November 22, 2017 at 11:43 am #29921MichaelParticipant
I'm working on an algebra book that has a Spanish-English glossary. According to "Provisional Guidance for Transcribing Foreign Language Material in UEB," I am transcribing the glossary using method 3 (section 13 UEB foreign language rules, uncontracted). In this glossary there are some definitions involving probability, specifically the boxed examples at the bottom of the attached pdf page. In these examples, the words "and" and "or" are part of the nemeth equation and should presumably be uncontracted. However, in the Spanish portion, the equivalent words "y" and "ó" present potential confusion because the Spanish accented letter o is the same as the nemeth plus sign.
Should I use the uncontracted method or should I go ahead and contract and use the one-word switch so as to avoid any ambiguity, or should I be doing this in some other way entirely?
I have attached additional documentation. On the pdf, I have marked my questions in a red rectangular box toward of the page.
Thank you for your time,
Georgia Braille Transrcibers
Attachments:You must be logged in to view attached files.November 27, 2017 at 11:37 am #29934kdejuteModerator
Thank you for the question and the supporting documents. Your concern is understandable.
First, I agree with you wholeheartedly that the "and"/"y" as well as the "or"/"ó" are part of the mathematical expression and not part of the narrative text. So, for that reason, the single-word switch indicator is inappropriate.
Second, I would also not use the single-word switch indicator for the Spanish symbol for an accented o, because the single-word switch indicator signals that what follows is a UEB symbol, and the one-cell symbol for the accented o is a Spanish Braille Code symbol.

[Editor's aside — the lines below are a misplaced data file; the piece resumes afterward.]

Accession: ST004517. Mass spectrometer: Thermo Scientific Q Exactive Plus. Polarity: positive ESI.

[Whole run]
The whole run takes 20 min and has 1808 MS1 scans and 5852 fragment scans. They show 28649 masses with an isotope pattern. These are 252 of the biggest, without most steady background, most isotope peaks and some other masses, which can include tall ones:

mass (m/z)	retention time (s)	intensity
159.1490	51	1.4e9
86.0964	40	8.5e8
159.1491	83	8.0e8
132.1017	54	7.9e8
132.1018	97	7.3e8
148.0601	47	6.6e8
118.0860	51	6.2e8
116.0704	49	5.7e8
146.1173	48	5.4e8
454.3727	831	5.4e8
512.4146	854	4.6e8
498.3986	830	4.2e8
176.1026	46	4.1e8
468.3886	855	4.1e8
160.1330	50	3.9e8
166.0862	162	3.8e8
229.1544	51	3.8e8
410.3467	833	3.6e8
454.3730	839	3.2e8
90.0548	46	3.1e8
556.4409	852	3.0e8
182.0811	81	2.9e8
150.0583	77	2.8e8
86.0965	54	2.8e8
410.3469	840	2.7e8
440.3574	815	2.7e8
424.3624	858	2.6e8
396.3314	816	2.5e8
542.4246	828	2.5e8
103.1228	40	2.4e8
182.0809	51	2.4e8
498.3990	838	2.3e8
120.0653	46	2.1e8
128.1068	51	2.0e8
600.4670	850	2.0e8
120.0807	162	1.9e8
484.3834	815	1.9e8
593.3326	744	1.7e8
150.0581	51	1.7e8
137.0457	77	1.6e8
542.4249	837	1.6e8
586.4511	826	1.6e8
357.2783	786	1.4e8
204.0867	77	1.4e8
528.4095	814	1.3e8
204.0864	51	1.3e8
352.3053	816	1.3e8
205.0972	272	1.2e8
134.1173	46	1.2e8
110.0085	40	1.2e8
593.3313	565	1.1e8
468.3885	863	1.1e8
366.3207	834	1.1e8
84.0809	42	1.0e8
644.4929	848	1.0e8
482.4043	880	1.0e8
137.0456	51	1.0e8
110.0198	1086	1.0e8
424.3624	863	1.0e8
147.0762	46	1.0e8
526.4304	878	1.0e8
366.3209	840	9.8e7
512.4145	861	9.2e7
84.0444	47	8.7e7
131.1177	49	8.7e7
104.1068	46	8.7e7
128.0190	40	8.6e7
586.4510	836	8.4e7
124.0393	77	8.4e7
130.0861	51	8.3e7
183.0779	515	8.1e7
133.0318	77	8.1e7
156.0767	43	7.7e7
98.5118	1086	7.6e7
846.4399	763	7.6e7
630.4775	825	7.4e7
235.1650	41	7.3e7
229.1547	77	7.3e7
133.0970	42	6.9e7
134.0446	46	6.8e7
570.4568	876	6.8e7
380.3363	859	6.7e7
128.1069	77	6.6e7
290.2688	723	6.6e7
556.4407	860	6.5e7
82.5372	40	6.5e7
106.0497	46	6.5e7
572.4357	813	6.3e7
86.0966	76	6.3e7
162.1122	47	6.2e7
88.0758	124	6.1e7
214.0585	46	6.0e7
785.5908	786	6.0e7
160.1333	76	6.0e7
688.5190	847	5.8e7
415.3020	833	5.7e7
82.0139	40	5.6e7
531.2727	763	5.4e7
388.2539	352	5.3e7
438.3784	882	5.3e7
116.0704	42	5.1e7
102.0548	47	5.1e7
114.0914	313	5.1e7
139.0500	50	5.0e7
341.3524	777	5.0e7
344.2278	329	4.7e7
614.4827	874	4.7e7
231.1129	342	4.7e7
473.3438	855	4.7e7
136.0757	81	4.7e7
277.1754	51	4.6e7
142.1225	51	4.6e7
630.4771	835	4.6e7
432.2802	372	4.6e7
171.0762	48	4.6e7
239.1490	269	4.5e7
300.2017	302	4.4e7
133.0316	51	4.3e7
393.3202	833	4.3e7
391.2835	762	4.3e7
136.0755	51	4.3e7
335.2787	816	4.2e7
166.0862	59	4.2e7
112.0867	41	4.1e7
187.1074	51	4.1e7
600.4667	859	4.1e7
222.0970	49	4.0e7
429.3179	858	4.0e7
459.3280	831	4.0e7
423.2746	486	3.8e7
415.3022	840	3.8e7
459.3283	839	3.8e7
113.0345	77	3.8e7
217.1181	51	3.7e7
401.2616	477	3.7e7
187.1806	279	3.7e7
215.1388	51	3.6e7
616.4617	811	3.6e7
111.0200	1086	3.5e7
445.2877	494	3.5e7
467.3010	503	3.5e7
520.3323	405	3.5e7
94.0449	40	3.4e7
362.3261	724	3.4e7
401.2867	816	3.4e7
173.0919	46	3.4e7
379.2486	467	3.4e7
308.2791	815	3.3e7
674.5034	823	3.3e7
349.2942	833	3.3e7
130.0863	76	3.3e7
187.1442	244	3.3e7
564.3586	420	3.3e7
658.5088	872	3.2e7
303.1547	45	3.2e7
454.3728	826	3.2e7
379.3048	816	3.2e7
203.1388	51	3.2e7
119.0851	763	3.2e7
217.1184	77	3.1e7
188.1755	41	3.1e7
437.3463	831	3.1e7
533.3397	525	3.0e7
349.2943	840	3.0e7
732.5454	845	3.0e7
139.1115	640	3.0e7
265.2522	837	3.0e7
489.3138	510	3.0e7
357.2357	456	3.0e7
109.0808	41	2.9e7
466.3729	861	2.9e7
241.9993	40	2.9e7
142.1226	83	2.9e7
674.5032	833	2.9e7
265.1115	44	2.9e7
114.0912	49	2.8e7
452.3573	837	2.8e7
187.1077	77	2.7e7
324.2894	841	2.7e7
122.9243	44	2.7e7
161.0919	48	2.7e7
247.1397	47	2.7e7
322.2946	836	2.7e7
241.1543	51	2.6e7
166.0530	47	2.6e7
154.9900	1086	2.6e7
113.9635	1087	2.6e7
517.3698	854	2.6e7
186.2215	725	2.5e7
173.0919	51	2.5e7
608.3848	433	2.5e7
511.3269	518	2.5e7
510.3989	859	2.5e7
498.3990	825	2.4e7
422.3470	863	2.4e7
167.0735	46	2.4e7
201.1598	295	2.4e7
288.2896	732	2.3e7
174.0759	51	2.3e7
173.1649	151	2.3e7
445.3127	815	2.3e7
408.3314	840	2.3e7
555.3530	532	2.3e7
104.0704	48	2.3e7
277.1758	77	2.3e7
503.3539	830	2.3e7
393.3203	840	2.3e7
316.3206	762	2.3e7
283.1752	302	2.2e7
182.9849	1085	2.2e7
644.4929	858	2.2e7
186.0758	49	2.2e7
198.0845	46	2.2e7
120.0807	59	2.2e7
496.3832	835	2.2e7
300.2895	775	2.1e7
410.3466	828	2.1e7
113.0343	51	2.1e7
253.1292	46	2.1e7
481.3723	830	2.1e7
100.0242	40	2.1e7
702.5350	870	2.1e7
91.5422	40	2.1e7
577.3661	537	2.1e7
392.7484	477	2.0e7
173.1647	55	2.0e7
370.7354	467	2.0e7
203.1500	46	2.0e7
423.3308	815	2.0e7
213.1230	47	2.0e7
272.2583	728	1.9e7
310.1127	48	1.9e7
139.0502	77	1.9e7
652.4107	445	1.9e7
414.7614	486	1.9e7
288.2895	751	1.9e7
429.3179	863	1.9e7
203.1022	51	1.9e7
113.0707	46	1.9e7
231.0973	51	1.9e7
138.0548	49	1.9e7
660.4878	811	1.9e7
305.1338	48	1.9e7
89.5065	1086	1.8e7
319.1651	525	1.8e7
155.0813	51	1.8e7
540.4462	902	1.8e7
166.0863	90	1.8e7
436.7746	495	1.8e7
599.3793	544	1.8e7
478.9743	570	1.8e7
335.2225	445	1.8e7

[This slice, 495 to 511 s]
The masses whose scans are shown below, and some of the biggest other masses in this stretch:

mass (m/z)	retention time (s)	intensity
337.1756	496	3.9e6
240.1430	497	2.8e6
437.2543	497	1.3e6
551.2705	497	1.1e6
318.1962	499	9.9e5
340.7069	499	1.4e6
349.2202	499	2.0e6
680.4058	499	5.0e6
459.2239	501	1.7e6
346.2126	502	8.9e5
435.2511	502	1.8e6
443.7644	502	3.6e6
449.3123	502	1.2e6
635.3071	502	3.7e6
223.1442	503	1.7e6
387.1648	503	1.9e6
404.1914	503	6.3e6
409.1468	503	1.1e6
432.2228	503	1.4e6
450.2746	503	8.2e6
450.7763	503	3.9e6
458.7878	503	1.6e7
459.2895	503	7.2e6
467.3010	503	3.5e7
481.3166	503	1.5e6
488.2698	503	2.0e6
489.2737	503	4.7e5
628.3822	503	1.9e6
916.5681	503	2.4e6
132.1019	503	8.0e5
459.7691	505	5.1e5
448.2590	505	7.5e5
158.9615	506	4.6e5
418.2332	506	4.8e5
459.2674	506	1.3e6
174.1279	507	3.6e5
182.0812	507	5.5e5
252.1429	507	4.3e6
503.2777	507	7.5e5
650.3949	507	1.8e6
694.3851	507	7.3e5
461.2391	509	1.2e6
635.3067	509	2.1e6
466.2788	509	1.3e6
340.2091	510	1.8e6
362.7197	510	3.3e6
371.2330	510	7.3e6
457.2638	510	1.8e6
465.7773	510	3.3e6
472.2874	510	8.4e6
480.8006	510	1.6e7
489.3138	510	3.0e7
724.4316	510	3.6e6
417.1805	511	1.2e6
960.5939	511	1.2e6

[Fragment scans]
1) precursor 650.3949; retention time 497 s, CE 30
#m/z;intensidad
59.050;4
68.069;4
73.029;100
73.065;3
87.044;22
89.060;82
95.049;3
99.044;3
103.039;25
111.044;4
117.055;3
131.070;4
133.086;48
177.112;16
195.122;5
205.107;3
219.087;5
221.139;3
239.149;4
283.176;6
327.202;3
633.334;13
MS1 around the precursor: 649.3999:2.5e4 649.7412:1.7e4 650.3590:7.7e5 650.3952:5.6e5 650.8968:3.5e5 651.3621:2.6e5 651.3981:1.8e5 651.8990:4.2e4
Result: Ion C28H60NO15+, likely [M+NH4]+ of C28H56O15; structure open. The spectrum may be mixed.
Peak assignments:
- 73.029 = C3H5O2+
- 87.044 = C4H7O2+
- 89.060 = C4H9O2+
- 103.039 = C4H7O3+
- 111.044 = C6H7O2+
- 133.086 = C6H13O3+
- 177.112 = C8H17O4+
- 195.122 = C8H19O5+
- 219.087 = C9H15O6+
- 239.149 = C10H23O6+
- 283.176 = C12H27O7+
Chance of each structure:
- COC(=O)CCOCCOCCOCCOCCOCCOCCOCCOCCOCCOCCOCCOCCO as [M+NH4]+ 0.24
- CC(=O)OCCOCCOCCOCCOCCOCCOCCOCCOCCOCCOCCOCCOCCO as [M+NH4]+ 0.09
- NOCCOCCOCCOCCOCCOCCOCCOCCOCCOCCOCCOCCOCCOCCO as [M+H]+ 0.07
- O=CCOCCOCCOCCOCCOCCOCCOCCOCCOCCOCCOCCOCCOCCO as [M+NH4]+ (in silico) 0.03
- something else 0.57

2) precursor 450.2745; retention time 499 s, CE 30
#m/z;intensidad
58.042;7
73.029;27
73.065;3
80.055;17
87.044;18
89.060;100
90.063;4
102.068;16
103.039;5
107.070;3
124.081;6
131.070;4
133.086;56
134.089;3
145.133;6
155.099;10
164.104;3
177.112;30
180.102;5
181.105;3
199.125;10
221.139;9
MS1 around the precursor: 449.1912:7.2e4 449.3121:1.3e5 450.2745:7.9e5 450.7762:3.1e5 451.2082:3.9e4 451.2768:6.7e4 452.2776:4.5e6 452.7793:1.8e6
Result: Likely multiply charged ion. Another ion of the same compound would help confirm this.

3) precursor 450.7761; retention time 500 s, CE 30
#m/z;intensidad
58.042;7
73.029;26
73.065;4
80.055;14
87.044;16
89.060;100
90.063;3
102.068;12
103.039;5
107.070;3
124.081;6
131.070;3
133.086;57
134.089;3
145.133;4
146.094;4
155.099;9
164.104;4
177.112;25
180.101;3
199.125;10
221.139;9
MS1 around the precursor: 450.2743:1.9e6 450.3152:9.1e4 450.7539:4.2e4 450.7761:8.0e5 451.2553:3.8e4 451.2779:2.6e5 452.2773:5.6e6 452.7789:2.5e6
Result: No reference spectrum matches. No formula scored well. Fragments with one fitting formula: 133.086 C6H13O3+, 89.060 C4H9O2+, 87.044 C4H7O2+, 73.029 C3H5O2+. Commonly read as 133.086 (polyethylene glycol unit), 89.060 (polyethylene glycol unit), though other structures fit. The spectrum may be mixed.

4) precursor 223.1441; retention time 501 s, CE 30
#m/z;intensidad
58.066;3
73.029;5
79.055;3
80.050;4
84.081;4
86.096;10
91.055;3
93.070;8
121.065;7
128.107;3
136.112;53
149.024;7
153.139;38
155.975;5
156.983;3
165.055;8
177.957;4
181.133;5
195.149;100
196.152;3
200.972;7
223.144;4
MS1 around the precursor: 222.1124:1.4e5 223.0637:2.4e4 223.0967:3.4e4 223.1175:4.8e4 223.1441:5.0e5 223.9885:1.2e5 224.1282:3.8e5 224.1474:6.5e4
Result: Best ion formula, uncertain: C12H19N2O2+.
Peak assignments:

Third, if the Spanish Braille Code symbols "y" & "ó" are transcribed within Nemeth Code switch indicators without any additional indicators, then they technically only have the meaning of their respective dot configurations in the Nemeth Code. Thus, the "y" is the 25th letter of the English alphabet, and, more troublingly (as you say), the Spanish Braille Code symbol "ó" is a plus sign.
We are left trying to use Spanish Braille Code symbols within a Nemeth Code context, and that is a no-win situation.
So, since we've got to do something, I would go with your first suggestion, under "Spanish uncontracted," because it is probably the least likely to be misread. Thus, we get:
,si ,a y ,b son sucesos traslapados1
entonces _% ,p(,a + ;,b)
.k ,p(,a)+,p(,b)-,p(,a y ;,b) _:4
Please note that the ELI is not used with the As that are only in contact with one grouping symbol, because if that opening paren were not there, then the A would be unspaced from the P. This is in line with Nemeth Code section 28.a's directive that when one letter is in direct contact with only its opening or only its closing grouping sign, the English letter indicator must be used or must not be used as though the grouping sign were not present.
Regardless of how you handle this Nemeth-Spanish conundrum, a transcriber's note is in order, I think. Perhaps something like: Spanish language words "y" as well as "ó" are used within the following equation.
I hope that either my thought process or my suggestion are helpful to you. Thank you again for the question.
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